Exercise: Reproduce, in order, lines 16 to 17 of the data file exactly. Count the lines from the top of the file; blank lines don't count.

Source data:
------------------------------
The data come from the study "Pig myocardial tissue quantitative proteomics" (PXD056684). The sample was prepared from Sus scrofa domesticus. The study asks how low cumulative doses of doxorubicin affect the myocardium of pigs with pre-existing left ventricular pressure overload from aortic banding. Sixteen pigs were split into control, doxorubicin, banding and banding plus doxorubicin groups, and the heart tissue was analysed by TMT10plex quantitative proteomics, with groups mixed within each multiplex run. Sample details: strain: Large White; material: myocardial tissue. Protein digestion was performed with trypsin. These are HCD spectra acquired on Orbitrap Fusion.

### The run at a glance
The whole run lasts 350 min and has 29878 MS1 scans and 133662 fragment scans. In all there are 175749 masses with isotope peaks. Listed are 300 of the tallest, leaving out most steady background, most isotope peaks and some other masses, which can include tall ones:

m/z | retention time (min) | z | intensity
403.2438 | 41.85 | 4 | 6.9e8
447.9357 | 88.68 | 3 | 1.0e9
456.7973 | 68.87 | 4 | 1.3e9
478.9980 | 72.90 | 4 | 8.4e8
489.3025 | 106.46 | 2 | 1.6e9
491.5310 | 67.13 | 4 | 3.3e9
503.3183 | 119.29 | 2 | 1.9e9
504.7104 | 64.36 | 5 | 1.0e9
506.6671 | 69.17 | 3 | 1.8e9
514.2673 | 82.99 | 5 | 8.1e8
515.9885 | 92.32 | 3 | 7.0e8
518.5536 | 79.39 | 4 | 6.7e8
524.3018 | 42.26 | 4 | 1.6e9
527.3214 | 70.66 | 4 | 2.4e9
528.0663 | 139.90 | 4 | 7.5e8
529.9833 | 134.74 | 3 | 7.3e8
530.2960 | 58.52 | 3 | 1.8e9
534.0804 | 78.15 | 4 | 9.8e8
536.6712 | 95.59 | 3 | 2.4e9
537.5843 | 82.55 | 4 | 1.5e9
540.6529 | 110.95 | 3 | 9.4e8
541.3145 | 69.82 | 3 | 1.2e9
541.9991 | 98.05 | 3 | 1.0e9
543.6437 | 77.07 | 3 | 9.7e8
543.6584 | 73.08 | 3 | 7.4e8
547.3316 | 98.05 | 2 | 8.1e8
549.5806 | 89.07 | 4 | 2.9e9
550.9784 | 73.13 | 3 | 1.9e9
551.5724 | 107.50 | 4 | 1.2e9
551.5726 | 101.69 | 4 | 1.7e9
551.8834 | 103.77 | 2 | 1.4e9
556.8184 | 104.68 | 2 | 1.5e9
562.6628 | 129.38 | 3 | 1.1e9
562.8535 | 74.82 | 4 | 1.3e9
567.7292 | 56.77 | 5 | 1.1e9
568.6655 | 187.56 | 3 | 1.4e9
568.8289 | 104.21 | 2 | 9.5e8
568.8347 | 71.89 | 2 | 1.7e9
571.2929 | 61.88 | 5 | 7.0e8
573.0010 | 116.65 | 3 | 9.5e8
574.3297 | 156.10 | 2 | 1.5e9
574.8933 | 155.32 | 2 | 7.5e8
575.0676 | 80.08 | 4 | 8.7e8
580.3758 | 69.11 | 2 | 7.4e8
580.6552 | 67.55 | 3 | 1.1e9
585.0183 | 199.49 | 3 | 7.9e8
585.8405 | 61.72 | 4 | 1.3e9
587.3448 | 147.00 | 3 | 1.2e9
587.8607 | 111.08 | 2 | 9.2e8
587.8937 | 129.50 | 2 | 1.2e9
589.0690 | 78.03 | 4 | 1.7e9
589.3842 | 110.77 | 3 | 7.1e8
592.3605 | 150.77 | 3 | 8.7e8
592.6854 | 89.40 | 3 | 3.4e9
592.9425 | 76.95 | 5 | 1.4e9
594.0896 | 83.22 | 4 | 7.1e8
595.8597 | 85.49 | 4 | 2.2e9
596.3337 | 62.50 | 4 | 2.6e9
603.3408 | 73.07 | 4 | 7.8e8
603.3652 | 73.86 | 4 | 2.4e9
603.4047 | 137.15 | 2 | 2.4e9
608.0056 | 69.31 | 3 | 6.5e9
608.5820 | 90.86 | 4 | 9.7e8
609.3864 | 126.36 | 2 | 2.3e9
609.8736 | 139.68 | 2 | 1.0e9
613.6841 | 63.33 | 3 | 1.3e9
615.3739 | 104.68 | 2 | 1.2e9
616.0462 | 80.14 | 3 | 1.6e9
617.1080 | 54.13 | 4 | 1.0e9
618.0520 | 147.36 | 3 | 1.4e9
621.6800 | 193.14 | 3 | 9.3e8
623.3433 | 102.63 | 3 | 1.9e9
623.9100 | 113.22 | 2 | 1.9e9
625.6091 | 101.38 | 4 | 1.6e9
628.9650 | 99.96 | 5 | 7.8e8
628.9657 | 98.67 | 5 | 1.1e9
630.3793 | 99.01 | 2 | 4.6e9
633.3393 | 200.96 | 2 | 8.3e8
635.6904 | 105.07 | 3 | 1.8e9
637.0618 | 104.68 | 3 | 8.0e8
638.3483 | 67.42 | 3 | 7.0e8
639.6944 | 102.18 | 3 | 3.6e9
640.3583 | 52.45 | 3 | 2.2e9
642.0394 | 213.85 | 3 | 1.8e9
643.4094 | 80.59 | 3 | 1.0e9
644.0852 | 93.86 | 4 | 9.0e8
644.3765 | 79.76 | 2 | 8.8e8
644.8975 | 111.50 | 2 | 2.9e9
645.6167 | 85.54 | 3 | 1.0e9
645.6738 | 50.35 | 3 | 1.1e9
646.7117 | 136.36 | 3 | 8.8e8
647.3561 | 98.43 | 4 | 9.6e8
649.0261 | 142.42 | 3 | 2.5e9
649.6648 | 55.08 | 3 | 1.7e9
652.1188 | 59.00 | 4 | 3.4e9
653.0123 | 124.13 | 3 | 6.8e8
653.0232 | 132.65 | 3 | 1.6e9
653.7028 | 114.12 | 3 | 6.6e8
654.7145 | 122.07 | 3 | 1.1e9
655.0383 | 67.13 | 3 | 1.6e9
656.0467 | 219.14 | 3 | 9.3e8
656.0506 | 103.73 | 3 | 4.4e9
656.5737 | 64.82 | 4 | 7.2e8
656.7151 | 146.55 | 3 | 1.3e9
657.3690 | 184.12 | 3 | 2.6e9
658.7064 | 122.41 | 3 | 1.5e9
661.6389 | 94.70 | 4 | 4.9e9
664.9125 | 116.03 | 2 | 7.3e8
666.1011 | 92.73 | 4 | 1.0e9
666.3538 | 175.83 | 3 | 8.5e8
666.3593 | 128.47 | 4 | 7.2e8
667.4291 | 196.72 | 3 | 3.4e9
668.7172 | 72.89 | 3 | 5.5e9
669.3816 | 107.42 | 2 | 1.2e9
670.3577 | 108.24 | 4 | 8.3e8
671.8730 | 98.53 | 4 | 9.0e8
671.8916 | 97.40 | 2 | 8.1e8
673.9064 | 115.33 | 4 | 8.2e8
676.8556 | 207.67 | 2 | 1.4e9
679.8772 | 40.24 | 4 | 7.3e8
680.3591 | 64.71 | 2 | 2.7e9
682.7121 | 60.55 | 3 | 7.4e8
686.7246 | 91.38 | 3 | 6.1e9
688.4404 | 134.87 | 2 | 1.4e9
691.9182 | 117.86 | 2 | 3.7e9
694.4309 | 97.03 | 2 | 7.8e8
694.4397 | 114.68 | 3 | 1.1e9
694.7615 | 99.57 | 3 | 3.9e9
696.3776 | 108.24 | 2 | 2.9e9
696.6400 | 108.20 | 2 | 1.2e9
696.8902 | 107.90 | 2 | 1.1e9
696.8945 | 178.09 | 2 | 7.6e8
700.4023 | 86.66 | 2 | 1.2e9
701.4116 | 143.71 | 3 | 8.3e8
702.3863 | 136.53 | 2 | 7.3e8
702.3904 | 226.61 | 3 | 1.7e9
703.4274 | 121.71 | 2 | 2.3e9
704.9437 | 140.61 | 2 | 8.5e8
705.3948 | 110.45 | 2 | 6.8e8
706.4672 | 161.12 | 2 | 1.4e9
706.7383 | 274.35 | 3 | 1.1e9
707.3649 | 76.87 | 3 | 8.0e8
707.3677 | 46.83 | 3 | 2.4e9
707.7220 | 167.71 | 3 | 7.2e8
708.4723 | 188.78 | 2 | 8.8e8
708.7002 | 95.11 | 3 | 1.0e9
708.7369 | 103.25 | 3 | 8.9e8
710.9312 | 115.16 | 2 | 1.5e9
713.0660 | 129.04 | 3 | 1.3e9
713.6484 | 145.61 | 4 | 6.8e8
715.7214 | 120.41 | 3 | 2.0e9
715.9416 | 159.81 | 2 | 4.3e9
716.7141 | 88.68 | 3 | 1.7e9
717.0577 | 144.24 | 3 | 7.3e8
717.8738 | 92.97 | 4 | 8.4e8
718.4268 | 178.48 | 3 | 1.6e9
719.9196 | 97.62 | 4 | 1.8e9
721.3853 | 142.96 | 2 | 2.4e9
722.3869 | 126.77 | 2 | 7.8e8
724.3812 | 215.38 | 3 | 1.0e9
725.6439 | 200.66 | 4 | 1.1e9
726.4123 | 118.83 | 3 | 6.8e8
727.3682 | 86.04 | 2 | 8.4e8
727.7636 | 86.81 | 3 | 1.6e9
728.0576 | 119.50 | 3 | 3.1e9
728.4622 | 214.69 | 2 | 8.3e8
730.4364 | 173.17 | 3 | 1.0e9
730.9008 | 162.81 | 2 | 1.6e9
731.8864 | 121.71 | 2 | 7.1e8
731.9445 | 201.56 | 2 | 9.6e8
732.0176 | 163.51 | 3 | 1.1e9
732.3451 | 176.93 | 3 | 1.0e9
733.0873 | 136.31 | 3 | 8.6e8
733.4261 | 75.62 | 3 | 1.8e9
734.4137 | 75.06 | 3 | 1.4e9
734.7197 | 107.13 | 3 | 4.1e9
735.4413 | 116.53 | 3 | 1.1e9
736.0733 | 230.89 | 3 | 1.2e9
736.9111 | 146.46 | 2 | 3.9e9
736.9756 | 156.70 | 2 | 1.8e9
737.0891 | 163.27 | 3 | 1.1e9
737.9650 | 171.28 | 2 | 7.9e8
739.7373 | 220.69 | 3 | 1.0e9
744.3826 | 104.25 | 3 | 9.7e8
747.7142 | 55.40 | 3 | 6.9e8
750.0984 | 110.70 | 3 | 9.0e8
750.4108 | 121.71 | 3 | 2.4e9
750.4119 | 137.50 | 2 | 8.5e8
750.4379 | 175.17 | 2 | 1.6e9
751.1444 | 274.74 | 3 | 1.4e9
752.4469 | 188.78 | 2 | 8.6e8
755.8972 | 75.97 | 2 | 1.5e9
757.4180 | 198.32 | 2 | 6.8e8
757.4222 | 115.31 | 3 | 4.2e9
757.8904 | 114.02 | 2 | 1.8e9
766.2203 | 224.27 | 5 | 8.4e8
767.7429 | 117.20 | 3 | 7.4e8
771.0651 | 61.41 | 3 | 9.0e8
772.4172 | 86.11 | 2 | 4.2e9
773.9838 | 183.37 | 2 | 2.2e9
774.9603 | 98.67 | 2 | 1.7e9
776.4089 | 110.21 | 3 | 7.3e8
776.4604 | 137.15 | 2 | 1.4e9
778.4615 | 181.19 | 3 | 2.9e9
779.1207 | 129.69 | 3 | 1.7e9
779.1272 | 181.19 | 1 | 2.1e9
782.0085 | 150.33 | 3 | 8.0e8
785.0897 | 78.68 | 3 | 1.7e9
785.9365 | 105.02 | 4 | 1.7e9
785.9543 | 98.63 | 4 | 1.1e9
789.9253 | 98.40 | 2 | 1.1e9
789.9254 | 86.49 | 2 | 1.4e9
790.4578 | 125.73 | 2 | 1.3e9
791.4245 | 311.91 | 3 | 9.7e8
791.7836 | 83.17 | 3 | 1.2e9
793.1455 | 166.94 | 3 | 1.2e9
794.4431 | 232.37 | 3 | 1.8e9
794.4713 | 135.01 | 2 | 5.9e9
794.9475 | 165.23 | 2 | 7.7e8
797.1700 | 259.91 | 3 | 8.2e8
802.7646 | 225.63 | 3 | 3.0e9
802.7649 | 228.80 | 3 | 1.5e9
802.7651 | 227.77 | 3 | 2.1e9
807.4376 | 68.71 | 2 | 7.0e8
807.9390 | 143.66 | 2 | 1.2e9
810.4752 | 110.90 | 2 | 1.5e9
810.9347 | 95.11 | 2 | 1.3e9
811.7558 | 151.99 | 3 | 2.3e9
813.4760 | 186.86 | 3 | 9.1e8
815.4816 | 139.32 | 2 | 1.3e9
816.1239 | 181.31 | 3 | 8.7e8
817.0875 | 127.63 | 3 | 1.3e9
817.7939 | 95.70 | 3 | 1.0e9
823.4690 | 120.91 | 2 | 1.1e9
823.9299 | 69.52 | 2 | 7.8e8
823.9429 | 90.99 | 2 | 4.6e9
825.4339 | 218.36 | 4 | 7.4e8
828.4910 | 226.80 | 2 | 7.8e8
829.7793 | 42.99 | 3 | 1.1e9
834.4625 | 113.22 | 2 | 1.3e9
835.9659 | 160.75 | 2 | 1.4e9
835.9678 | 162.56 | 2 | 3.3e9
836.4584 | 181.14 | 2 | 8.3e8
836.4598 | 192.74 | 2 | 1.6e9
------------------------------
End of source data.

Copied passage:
518.5536 | 79.39 | 4 | 6.7e8
524.3018 | 42.26 | 4 | 1.6e9